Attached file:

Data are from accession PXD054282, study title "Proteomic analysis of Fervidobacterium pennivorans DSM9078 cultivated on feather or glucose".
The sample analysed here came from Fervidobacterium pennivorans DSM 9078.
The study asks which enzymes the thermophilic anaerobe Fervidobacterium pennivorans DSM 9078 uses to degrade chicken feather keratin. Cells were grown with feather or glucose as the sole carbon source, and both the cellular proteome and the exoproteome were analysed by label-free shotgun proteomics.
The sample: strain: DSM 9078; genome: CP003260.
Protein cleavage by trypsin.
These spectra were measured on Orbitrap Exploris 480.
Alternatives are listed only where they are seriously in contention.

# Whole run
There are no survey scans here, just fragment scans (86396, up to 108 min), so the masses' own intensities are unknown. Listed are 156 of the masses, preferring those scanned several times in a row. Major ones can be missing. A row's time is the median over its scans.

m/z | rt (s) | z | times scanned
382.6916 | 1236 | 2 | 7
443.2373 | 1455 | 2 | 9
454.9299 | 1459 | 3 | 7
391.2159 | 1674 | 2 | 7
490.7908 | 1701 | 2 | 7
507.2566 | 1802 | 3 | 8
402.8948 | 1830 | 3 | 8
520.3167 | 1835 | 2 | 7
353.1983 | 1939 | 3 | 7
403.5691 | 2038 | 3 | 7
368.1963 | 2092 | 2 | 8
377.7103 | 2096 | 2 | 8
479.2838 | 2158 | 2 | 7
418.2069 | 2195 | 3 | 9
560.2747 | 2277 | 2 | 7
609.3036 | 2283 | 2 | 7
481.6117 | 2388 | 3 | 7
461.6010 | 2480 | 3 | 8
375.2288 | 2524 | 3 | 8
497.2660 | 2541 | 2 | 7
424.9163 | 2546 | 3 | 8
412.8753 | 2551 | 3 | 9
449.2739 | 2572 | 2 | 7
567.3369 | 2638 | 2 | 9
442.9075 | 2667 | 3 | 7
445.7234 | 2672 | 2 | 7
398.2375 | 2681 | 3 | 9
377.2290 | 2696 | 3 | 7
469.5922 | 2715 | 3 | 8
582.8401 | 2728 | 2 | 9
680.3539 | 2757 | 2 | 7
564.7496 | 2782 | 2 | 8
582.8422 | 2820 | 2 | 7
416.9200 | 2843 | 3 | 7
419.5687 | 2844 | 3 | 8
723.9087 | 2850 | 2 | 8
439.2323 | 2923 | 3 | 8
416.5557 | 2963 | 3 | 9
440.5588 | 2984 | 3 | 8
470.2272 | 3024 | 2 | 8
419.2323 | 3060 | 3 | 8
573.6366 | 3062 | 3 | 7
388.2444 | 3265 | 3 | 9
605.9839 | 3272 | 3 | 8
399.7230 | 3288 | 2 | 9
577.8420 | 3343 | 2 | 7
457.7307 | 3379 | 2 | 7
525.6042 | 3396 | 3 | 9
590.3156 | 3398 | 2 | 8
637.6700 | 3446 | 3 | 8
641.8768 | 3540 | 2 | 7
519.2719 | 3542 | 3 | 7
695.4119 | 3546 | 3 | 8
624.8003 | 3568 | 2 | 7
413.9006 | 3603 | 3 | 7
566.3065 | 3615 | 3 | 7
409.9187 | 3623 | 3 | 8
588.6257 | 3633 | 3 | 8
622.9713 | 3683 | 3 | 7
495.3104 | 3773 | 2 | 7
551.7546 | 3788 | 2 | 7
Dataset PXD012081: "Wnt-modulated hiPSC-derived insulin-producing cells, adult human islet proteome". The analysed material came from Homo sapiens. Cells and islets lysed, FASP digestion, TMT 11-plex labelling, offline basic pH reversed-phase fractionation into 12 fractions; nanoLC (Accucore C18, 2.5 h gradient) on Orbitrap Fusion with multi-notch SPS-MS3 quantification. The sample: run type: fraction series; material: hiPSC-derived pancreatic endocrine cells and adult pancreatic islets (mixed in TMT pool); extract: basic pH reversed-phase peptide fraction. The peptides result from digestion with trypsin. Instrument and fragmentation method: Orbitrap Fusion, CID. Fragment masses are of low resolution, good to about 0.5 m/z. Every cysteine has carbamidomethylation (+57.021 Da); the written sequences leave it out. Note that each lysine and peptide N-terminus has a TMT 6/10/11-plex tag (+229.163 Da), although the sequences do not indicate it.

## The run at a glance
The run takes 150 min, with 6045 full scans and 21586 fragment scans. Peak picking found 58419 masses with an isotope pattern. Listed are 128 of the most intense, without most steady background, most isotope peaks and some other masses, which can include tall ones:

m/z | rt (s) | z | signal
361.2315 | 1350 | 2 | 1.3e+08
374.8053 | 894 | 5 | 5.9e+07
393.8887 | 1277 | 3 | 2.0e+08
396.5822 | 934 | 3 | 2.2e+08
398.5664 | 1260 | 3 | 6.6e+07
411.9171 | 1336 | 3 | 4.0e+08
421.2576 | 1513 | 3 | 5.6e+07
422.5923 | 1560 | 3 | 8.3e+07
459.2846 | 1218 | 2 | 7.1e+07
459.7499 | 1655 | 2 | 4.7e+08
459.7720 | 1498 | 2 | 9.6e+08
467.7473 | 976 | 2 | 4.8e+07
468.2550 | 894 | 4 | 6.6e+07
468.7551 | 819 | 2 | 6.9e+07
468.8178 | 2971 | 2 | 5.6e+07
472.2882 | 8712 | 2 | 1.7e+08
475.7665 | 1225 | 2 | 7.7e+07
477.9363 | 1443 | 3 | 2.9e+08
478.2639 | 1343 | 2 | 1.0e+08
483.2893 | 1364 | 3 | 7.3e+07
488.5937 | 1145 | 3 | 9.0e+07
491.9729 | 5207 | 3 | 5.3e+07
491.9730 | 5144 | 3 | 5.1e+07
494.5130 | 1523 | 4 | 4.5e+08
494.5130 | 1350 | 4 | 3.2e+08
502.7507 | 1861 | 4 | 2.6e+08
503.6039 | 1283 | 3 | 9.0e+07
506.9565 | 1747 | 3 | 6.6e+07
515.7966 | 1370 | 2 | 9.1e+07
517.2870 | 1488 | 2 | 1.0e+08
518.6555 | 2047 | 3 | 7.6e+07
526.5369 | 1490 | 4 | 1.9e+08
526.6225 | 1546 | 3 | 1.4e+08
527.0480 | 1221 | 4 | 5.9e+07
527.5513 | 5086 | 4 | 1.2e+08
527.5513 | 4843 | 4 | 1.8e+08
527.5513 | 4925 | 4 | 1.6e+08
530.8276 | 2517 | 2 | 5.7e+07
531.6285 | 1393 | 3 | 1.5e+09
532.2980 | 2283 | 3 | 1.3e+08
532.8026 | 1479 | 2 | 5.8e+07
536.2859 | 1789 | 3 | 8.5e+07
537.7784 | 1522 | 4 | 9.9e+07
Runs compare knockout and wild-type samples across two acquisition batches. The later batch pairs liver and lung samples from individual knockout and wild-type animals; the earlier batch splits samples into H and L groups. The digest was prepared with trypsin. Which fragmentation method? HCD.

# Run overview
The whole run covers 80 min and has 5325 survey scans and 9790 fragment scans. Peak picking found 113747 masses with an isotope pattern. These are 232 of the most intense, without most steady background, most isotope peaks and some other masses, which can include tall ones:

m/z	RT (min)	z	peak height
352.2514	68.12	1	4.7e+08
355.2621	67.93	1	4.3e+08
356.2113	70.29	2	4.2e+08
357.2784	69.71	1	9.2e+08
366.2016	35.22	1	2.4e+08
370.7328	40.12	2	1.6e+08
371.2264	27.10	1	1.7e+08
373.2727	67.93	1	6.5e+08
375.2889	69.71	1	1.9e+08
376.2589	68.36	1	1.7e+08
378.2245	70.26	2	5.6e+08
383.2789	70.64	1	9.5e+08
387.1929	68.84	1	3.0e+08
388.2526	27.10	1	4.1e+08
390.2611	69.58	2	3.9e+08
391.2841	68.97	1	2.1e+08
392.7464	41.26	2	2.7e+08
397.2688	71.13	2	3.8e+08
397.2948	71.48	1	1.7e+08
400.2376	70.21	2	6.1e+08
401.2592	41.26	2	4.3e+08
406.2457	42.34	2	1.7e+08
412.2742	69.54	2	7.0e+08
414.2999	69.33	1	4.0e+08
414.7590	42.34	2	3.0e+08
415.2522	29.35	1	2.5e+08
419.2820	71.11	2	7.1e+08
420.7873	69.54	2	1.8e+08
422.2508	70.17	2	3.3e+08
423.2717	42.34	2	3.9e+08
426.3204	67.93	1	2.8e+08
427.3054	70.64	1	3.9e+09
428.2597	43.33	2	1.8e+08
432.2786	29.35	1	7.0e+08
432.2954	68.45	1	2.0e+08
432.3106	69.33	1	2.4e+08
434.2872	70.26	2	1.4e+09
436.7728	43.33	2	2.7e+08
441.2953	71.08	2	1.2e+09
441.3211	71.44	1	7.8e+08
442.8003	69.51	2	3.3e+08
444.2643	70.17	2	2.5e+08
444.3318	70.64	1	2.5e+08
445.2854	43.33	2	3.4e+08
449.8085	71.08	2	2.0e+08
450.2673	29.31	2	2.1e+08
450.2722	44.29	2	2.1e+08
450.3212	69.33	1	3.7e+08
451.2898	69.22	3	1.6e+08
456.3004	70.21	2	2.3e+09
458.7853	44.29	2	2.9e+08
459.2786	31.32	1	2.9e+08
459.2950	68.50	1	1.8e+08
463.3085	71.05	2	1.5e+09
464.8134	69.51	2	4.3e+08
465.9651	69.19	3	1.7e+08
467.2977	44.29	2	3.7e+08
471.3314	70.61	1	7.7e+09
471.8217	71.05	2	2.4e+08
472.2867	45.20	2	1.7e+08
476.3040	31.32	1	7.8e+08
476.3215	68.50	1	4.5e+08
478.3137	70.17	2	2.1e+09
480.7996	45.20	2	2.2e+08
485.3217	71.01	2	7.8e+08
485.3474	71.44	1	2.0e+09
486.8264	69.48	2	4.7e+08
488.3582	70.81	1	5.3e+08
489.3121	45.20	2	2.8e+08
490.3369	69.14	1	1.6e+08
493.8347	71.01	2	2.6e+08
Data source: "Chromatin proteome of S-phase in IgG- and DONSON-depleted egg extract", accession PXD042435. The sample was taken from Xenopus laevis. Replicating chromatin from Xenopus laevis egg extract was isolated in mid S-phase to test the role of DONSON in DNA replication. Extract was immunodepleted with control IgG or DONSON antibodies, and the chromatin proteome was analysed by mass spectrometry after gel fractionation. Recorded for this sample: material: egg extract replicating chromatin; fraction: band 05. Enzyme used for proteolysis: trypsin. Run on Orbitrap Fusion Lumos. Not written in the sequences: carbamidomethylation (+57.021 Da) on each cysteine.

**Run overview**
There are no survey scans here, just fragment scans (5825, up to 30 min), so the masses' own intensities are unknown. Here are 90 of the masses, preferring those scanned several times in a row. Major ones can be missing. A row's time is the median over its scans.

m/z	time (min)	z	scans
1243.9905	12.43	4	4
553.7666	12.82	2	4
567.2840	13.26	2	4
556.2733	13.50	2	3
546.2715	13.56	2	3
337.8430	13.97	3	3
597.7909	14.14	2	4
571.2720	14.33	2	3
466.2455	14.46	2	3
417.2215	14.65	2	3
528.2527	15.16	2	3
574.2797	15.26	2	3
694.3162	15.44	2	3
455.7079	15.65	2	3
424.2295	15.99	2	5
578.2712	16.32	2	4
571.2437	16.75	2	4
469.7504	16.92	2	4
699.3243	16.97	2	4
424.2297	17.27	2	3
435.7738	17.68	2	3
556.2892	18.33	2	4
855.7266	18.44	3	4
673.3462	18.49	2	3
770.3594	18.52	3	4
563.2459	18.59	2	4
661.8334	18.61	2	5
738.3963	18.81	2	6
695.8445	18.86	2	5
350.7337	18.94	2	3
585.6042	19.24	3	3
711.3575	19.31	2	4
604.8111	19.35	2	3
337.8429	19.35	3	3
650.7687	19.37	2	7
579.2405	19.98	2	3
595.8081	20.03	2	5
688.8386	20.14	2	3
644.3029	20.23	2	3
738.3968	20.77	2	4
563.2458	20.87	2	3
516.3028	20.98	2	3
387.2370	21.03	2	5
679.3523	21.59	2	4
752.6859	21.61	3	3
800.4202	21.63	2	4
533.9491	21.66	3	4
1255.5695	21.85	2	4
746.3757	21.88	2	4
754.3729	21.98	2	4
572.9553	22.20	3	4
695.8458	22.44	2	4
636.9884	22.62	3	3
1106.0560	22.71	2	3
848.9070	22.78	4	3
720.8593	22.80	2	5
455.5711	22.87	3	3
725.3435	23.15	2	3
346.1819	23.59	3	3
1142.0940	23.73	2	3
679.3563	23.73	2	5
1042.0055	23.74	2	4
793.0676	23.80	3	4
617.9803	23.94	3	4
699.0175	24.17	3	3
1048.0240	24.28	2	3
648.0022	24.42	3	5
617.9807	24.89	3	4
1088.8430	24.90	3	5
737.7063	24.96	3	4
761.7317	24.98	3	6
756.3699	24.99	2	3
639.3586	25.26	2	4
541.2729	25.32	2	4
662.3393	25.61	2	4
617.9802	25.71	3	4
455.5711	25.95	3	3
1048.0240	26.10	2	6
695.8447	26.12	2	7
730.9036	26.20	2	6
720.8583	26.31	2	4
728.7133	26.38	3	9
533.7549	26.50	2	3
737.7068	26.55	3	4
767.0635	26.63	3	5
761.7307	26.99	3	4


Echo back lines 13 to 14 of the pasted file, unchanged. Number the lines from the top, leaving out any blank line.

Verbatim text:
454.9299 | 1459 | 3 | 7
391.2159 | 1674 | 2 | 7